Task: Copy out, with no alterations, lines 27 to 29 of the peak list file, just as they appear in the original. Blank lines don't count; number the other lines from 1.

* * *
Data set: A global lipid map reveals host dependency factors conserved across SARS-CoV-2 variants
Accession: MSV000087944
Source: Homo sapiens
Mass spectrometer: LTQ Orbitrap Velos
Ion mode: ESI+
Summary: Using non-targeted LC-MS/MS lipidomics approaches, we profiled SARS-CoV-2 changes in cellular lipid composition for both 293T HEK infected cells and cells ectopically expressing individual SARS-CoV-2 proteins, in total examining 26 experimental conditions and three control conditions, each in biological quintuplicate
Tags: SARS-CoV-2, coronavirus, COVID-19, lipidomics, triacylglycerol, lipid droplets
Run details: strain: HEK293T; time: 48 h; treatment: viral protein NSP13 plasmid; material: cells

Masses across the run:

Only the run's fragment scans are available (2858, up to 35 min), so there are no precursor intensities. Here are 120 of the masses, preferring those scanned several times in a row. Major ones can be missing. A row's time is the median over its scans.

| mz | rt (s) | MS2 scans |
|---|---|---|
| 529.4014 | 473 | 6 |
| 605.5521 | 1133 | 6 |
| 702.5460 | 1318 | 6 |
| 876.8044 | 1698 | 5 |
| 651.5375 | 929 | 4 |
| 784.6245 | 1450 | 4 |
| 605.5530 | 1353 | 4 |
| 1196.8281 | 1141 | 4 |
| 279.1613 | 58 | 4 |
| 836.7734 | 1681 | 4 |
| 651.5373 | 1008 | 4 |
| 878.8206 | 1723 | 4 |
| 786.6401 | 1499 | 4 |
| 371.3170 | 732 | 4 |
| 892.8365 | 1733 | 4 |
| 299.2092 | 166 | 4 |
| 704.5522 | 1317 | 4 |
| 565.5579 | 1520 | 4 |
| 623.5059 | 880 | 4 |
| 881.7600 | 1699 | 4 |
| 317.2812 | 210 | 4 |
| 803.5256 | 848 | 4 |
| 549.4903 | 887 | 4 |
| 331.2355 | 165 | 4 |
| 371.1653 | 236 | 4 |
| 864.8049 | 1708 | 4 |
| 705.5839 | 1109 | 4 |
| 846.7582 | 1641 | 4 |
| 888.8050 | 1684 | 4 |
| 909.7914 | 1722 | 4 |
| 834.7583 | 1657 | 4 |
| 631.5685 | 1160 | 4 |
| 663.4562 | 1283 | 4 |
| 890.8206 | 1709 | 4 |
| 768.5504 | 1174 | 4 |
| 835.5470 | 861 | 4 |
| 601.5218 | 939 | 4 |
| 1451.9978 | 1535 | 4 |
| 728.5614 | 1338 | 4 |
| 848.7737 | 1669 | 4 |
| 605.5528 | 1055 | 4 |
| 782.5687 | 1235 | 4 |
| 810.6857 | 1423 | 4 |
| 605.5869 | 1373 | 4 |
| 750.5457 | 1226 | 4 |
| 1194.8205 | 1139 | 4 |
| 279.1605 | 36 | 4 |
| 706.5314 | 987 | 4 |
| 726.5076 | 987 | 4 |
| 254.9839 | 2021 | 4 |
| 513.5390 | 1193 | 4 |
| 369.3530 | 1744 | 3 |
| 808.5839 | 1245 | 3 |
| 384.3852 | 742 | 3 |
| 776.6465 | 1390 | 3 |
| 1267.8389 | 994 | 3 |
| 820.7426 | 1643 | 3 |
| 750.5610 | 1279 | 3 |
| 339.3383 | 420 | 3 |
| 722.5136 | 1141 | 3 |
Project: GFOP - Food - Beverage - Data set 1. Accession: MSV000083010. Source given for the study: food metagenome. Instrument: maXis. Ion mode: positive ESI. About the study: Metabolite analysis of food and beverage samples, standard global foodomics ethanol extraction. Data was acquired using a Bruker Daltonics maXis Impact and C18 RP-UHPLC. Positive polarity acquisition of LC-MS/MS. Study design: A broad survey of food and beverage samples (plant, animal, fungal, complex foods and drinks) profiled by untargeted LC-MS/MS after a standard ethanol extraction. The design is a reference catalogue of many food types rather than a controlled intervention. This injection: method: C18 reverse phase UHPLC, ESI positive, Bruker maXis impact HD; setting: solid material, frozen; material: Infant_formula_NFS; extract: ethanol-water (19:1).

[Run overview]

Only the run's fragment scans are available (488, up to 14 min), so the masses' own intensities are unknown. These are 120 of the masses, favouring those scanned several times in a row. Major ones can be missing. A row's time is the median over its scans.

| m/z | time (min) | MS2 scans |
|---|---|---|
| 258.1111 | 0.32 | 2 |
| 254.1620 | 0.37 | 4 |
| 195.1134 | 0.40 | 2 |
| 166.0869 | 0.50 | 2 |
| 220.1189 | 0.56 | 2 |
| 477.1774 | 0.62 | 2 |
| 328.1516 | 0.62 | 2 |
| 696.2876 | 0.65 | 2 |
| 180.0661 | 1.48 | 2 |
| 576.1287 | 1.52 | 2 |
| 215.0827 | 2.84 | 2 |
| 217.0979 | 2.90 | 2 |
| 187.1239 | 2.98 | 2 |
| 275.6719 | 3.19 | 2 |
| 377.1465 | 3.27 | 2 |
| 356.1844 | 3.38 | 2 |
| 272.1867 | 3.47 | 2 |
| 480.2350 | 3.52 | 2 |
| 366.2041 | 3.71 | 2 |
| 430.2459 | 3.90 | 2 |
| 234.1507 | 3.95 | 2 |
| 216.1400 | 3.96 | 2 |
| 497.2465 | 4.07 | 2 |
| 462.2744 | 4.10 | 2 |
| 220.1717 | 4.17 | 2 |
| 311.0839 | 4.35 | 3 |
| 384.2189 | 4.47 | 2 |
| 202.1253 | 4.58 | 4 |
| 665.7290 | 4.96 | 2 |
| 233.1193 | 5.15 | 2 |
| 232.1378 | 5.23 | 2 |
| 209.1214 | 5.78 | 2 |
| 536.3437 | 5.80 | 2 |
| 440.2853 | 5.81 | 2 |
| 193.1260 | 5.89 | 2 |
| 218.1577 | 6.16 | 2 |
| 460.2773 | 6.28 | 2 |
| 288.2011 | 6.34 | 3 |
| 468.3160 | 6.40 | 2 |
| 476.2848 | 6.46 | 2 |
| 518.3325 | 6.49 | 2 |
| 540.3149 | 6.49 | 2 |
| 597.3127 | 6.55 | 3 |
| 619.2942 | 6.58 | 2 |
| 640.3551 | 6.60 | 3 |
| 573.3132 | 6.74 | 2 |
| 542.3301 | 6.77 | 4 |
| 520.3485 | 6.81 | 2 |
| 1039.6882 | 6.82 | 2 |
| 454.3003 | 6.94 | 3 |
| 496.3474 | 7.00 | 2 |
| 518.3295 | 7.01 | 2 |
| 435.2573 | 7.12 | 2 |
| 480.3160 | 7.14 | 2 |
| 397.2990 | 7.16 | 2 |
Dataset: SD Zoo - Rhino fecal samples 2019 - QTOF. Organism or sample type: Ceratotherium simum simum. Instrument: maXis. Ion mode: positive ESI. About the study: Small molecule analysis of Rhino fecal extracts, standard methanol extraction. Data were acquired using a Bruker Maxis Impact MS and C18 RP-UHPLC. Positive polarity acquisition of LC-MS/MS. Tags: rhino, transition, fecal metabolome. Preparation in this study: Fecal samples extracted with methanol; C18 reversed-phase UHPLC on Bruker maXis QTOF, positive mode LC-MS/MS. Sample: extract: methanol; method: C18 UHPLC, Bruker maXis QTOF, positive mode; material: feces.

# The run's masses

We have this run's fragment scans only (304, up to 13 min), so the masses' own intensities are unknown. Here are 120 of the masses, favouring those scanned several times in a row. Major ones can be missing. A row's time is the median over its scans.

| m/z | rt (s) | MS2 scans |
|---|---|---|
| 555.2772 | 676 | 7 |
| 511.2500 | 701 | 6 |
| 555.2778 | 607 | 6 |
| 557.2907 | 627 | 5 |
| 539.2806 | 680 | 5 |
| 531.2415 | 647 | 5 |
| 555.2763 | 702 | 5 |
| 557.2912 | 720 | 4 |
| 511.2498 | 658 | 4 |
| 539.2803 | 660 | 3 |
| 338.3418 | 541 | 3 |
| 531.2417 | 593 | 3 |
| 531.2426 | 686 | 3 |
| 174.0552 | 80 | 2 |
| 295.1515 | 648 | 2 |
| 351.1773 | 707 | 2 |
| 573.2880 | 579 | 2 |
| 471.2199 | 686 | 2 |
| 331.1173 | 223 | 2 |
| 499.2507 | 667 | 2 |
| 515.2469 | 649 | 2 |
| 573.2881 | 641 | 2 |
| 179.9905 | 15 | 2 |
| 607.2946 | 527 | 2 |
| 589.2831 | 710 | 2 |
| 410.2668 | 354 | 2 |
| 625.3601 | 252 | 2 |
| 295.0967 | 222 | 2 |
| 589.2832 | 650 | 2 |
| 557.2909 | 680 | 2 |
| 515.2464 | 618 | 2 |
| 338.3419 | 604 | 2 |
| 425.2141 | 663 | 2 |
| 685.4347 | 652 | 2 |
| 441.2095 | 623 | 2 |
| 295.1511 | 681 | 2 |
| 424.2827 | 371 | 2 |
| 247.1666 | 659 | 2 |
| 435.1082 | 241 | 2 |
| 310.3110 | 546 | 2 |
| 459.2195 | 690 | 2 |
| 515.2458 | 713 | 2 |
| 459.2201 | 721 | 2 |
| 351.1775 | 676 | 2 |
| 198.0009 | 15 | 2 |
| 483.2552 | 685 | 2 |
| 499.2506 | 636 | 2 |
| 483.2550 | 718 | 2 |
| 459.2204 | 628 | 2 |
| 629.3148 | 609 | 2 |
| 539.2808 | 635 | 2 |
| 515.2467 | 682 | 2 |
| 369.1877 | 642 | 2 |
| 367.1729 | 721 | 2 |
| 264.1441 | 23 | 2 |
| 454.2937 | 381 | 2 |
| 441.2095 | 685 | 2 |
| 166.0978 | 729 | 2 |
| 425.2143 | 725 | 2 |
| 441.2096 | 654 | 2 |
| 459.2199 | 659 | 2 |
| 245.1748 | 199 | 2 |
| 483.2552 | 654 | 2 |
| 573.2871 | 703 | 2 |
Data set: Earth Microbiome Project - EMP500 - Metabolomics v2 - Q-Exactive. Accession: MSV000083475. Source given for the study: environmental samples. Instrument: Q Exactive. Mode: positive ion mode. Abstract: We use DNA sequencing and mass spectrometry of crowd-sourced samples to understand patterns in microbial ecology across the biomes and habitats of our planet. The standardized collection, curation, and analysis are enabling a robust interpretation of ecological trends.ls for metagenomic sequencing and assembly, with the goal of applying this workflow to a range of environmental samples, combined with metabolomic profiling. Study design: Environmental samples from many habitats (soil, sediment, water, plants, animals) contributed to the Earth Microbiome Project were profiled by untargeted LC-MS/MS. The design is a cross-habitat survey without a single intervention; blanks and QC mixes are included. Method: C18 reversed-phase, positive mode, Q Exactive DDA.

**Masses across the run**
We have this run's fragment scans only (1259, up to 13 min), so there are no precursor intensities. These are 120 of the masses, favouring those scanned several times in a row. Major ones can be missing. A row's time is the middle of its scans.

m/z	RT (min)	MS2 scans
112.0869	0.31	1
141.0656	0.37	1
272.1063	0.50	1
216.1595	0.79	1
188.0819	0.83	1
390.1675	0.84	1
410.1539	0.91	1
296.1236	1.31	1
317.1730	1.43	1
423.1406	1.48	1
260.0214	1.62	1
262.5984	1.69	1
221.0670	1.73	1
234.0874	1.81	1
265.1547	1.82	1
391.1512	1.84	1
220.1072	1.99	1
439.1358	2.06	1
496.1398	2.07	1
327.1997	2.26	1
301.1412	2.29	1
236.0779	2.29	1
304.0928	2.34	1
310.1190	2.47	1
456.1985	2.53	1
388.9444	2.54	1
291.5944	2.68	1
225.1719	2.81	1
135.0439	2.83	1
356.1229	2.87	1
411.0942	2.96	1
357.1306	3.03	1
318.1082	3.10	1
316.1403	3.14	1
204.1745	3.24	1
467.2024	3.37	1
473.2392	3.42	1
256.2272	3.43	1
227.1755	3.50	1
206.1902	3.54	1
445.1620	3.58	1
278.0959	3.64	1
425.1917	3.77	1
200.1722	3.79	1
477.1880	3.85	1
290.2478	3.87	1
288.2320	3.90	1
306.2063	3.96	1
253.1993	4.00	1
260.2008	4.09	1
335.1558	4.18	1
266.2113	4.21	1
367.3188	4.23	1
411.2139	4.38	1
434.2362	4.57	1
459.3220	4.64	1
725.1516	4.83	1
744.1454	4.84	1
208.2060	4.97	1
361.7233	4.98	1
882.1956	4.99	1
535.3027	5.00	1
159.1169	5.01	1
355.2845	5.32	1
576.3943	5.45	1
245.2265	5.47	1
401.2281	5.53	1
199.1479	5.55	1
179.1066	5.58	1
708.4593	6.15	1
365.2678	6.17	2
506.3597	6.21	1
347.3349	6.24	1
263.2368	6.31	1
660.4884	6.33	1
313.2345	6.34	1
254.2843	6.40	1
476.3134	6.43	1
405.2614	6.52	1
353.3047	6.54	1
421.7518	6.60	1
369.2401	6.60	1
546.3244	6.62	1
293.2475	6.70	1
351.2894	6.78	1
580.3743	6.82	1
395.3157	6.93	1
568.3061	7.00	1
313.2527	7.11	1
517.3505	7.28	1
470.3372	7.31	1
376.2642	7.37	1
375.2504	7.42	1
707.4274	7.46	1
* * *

| 892.8365 | 1733 | 4 |
| 299.2092 | 166 | 4 |
| 704.5522 | 1317 | 4 |